Lisbeth Salander alias Pippi Longstocking, Astrid Lindgren
Tuesday, January 20, 2009 9:15:37 PM
First a short quotation from an email sent from Stieg Larsson to his Swedish Publisher: "I have tried to swim against the tide compared to ordinary crime novels. I wanted to create main characters who differ dramatically from the ordinary crime characters. My point of departure was what Pippi Longstocking would be like as an adult. Would she be called a sociopath because she looked upon society in a different way and did not have any social competences? She turned into Lisbeth Salander who has many masculine features."
Several non-Scandinavian reviewers have chosen to draw other (more or less apt) parallels between Lisbeth Salander and a number of literary figures, but in this post I am going to focus on the comparison with Pippi Longstocking, partly because of Stieg Larsson´s intentions, partly because it adds to the understanding of the two main characters, including the interrelationship between them, in my humble opinion.
Just like Mikael Blomkvist, Salander thoroughly dislikes being compared to a hero from a children´s book. "He [Mikael Blomkvist] hates the nickname as anyone can understand. Someone would get a black eye if I were called Pippi Longstocking on a contents bill."
Lisbeth Salander is in her mid-twenties, a slight, anorexic-looking girl with short, coal-black hair and several tattoos, who could easily pass for a teenage girl. Perhaps not quite like Pippi with her overlarge boots and red plaits sticking out at right angles, but certainly a conspicuous person. In spite of being a lone wolf, Salander has managed to gain a position as a highly qualified and imaginative private investigator for "Milton Security", however.
With regard to the family situation of the two, readers of Pippi see her as an orphan in the beginning (throughout the first book perhaps? - not quite sure). Later it turns out that she has a father who is a sea captain as well as a ´negro king´ (the politically correct term = a South Sea King) ruling a remote island. So Pippi lives on her own in a huge, ramshackle house together with her monkey, Mr Nilsson, and her horse, called Horse. We do not hear of Lisbeth Salander´s father in the first volume either, and her mother lives in a nursing home, so for all practical purposes she is also quite alone in the world.
Another essential point is their attitude to authorities. Pippi strongly resents interference from well-meaning grown-ups, she eats and sleeps at her own convenience, and her transient school career was as strenous for her teacher as for herself. As a matter of course an officious, female neighbour meddles, calling in the police to put Pippi in a children´s home, but Pippi simply employs her super-strength and physically shows them the door.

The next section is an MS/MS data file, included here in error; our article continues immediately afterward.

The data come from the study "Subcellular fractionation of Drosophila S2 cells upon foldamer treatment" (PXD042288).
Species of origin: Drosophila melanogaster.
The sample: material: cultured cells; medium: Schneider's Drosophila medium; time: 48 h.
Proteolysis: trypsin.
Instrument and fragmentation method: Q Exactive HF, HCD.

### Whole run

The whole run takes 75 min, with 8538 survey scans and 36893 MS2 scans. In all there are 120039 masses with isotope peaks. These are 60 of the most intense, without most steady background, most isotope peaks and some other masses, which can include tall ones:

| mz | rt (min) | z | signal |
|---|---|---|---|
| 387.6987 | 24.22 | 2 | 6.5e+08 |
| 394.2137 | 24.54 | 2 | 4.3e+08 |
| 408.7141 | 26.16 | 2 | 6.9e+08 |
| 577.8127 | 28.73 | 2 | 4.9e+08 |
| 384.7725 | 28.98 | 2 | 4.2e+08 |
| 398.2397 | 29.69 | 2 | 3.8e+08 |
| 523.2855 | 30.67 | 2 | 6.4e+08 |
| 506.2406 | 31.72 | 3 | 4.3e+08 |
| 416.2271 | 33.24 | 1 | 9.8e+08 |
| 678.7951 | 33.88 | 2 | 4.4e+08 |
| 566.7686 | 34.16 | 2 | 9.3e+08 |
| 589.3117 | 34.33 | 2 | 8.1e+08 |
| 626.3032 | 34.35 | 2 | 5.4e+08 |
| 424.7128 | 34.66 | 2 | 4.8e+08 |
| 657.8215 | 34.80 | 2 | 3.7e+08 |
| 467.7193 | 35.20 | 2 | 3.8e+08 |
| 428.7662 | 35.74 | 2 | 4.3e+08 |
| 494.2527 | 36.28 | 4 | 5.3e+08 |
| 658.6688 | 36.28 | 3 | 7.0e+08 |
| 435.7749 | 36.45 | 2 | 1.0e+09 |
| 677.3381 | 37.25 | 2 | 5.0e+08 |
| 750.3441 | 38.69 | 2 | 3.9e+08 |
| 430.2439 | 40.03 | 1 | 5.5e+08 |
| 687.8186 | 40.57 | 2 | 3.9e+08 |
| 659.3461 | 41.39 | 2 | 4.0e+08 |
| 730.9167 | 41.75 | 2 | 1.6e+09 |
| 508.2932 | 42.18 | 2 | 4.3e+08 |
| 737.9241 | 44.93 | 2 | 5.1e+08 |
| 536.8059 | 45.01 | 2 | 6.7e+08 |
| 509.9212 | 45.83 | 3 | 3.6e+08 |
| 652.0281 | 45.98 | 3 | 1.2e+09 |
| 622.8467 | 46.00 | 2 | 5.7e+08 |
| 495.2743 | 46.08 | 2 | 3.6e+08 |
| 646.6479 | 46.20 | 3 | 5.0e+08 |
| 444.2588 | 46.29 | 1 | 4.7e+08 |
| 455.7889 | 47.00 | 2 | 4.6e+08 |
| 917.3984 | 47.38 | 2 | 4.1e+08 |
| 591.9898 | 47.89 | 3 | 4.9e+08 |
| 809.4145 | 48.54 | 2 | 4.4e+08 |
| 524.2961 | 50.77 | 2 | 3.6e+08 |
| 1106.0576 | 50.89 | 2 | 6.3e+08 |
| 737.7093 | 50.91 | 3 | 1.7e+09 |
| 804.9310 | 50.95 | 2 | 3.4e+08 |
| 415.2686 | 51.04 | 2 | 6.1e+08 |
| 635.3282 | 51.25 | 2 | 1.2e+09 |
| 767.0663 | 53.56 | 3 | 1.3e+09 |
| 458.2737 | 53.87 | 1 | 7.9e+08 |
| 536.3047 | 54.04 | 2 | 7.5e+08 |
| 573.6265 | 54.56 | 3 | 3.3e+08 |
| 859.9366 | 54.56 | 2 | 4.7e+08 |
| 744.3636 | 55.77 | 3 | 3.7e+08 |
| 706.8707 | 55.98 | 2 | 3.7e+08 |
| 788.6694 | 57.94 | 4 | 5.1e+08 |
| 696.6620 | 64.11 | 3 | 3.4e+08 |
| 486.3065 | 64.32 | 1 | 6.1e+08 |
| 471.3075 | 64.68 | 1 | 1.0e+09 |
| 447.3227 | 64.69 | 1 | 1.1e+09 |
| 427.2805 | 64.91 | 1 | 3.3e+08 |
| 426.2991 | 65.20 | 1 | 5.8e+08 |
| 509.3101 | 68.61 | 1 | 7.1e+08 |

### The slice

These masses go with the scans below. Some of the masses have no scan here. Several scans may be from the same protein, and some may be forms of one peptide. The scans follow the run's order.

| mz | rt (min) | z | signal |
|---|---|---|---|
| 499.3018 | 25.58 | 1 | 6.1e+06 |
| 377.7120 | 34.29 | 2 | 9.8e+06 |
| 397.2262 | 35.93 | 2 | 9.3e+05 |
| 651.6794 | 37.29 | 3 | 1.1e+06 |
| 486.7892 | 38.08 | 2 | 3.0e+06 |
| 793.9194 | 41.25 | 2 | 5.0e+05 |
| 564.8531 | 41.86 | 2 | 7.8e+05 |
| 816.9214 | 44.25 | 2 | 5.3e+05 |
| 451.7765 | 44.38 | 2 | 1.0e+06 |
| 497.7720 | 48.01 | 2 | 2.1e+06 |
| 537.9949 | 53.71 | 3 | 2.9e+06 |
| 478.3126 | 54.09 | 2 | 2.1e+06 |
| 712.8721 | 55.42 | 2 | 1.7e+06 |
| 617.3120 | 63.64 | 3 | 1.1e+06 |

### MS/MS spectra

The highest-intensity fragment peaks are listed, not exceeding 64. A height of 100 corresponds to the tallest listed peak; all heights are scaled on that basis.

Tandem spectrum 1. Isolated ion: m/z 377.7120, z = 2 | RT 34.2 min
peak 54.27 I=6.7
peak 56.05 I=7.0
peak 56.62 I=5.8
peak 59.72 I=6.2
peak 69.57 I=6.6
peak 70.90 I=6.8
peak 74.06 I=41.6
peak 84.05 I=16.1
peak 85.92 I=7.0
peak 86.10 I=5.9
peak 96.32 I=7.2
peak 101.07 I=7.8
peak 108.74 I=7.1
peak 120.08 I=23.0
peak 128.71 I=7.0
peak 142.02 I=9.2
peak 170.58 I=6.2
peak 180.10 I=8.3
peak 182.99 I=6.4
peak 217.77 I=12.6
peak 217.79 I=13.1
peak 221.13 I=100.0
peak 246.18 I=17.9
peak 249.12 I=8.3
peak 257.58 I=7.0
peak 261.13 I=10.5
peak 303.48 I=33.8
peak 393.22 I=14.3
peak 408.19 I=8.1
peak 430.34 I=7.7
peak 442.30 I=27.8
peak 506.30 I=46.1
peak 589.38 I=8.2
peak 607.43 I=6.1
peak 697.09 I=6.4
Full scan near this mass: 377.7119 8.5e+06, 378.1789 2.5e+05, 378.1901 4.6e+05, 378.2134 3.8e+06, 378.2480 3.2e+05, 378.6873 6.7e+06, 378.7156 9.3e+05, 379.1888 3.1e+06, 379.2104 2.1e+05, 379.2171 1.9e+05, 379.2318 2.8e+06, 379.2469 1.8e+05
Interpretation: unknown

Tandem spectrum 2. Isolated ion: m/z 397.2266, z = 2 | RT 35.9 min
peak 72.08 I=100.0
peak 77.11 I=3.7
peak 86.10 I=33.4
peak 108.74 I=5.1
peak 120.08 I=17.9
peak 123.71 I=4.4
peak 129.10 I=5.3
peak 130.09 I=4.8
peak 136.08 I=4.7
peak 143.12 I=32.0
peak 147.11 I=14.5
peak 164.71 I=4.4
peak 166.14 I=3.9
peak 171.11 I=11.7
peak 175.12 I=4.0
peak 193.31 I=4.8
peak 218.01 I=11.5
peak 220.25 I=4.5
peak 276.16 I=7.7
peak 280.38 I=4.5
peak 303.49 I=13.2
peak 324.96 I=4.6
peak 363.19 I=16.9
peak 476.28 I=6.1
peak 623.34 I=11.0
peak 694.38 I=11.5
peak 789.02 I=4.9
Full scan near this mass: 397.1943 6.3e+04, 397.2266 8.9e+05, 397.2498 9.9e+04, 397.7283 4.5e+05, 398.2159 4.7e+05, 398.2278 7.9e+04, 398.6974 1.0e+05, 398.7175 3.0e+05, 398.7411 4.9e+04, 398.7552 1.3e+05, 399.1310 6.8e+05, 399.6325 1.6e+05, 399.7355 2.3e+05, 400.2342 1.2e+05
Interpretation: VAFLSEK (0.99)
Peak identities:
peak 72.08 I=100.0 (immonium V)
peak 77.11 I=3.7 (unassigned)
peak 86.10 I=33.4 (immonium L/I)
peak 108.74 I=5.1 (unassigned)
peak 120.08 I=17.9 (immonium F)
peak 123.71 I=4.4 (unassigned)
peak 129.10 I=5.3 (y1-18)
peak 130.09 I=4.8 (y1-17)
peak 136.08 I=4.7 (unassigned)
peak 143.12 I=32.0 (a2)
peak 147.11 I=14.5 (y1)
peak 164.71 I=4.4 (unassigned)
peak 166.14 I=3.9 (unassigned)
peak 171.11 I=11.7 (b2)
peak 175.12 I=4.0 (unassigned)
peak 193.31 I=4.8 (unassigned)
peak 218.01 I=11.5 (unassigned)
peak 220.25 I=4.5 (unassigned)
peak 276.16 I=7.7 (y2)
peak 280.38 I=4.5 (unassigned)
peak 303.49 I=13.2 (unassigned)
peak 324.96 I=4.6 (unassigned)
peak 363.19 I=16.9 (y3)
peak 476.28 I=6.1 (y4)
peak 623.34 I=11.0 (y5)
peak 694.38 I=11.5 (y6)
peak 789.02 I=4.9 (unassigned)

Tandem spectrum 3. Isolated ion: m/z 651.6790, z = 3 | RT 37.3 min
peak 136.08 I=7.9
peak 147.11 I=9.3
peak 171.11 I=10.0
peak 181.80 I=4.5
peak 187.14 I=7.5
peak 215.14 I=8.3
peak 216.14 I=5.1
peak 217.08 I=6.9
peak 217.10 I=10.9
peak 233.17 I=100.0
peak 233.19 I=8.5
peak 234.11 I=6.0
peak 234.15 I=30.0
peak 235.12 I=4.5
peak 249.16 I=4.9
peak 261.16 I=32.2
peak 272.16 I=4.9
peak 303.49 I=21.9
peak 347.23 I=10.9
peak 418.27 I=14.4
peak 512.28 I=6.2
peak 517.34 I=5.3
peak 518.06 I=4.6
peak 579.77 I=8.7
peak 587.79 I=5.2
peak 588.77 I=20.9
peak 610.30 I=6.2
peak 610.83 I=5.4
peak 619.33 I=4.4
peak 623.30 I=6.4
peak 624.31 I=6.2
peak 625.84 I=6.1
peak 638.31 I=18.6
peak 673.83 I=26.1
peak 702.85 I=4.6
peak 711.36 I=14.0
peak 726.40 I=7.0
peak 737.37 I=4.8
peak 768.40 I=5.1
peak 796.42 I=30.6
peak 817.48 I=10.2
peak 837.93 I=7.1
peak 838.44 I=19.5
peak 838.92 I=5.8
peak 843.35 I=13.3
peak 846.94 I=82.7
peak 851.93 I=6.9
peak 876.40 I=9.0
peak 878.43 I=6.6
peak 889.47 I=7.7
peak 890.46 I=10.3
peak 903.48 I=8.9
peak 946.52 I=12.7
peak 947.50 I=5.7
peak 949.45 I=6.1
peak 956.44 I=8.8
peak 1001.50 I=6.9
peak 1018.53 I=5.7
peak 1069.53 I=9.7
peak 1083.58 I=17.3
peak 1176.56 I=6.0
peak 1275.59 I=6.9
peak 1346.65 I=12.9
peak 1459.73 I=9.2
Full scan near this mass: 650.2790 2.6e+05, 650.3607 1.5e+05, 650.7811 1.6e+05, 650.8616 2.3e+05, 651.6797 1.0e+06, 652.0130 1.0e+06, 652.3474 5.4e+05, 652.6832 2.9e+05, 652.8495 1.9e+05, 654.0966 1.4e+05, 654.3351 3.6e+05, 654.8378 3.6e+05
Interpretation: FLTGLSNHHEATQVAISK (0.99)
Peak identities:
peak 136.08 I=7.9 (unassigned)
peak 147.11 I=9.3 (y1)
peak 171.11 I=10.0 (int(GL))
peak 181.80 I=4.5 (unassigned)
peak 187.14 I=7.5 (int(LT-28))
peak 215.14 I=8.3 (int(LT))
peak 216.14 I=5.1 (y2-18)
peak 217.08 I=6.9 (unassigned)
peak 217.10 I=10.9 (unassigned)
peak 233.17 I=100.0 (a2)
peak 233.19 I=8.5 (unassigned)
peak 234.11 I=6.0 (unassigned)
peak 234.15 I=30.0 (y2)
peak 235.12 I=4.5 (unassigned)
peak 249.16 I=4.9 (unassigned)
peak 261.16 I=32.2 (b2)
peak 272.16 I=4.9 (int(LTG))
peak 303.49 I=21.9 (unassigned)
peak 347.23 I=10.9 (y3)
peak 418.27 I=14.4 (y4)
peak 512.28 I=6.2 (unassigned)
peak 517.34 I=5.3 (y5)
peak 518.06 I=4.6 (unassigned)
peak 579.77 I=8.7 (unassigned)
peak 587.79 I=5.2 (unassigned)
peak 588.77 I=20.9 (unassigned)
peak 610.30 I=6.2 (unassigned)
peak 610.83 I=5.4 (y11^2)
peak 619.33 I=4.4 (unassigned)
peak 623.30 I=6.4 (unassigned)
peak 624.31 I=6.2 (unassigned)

Lisbeth, who is not only judged by her appearance, but also displays a number of autistic features (a diagnosis which is also made by Mikael Blomkvist near the end of the book), never even finishes her secondary schooling in spite of obvious intellectual abilities. The teachers are unable to relate to her and fail to notice that she is being bullied systematically by larger and stronger classmates. Compared to Pippi, Lisbeth is a more realistic, literary figure, thus she is forced to give in to ´the system´ the first time round. Social services embrace her, label her ´mentally ill´ and leave her at the mercy of her guardian. A quotation from her journal, "introvert, socially inhibited, lack of empathy, egocentric, psychopathic and anti-social behaviour, lack of cooperation and learning abilities." The major part of these epithets apply to Pippi as well, and the powers that be are not prepared to acknowledge the fact that beneath the disorganized facade these two girls are quite capable of taking care of themselves and forming strong friendships with people they like.
Lisbeth Salander is not a flat character, however, she is in the proces of finding her own identity as a grown-up woman. Through her work for the security company, and her relationship with Mikael Blomkvist, she is developing fast in various directions. Basically, she is extremely suspicious of other people´s motives and it costs her a great effort to trust anyone. Once she has relented and opened the door to someone, she is extremely helpful and loyal, however. If a friend is in need, Salander saddles her motorbike and takes action without delay (often by means of her supernatural - or just autistic - hacking abilities).
The Pippi Longstocking figure is indispensable to the story because Mikael Blomkvist is the cautious, almost bourgeois gentleman who is not really a match for hardboiled villains who shoot first and ask questions later. Lisbeth Salander gladly breaks the rules (and a number of Swedish laws) when it comes to avenging crime against women, and she is not in the habit of waiting quietly for the police. Furthermore, she is indispensable because equality between the sexes is crucial to Stieg Larsson. When the cavalry is really called for in Larsson´s universe, it is the super strong girl who charges on her polka-dotted horse.
Small wonder that the trilogy has been called a feminist project by some reviewers.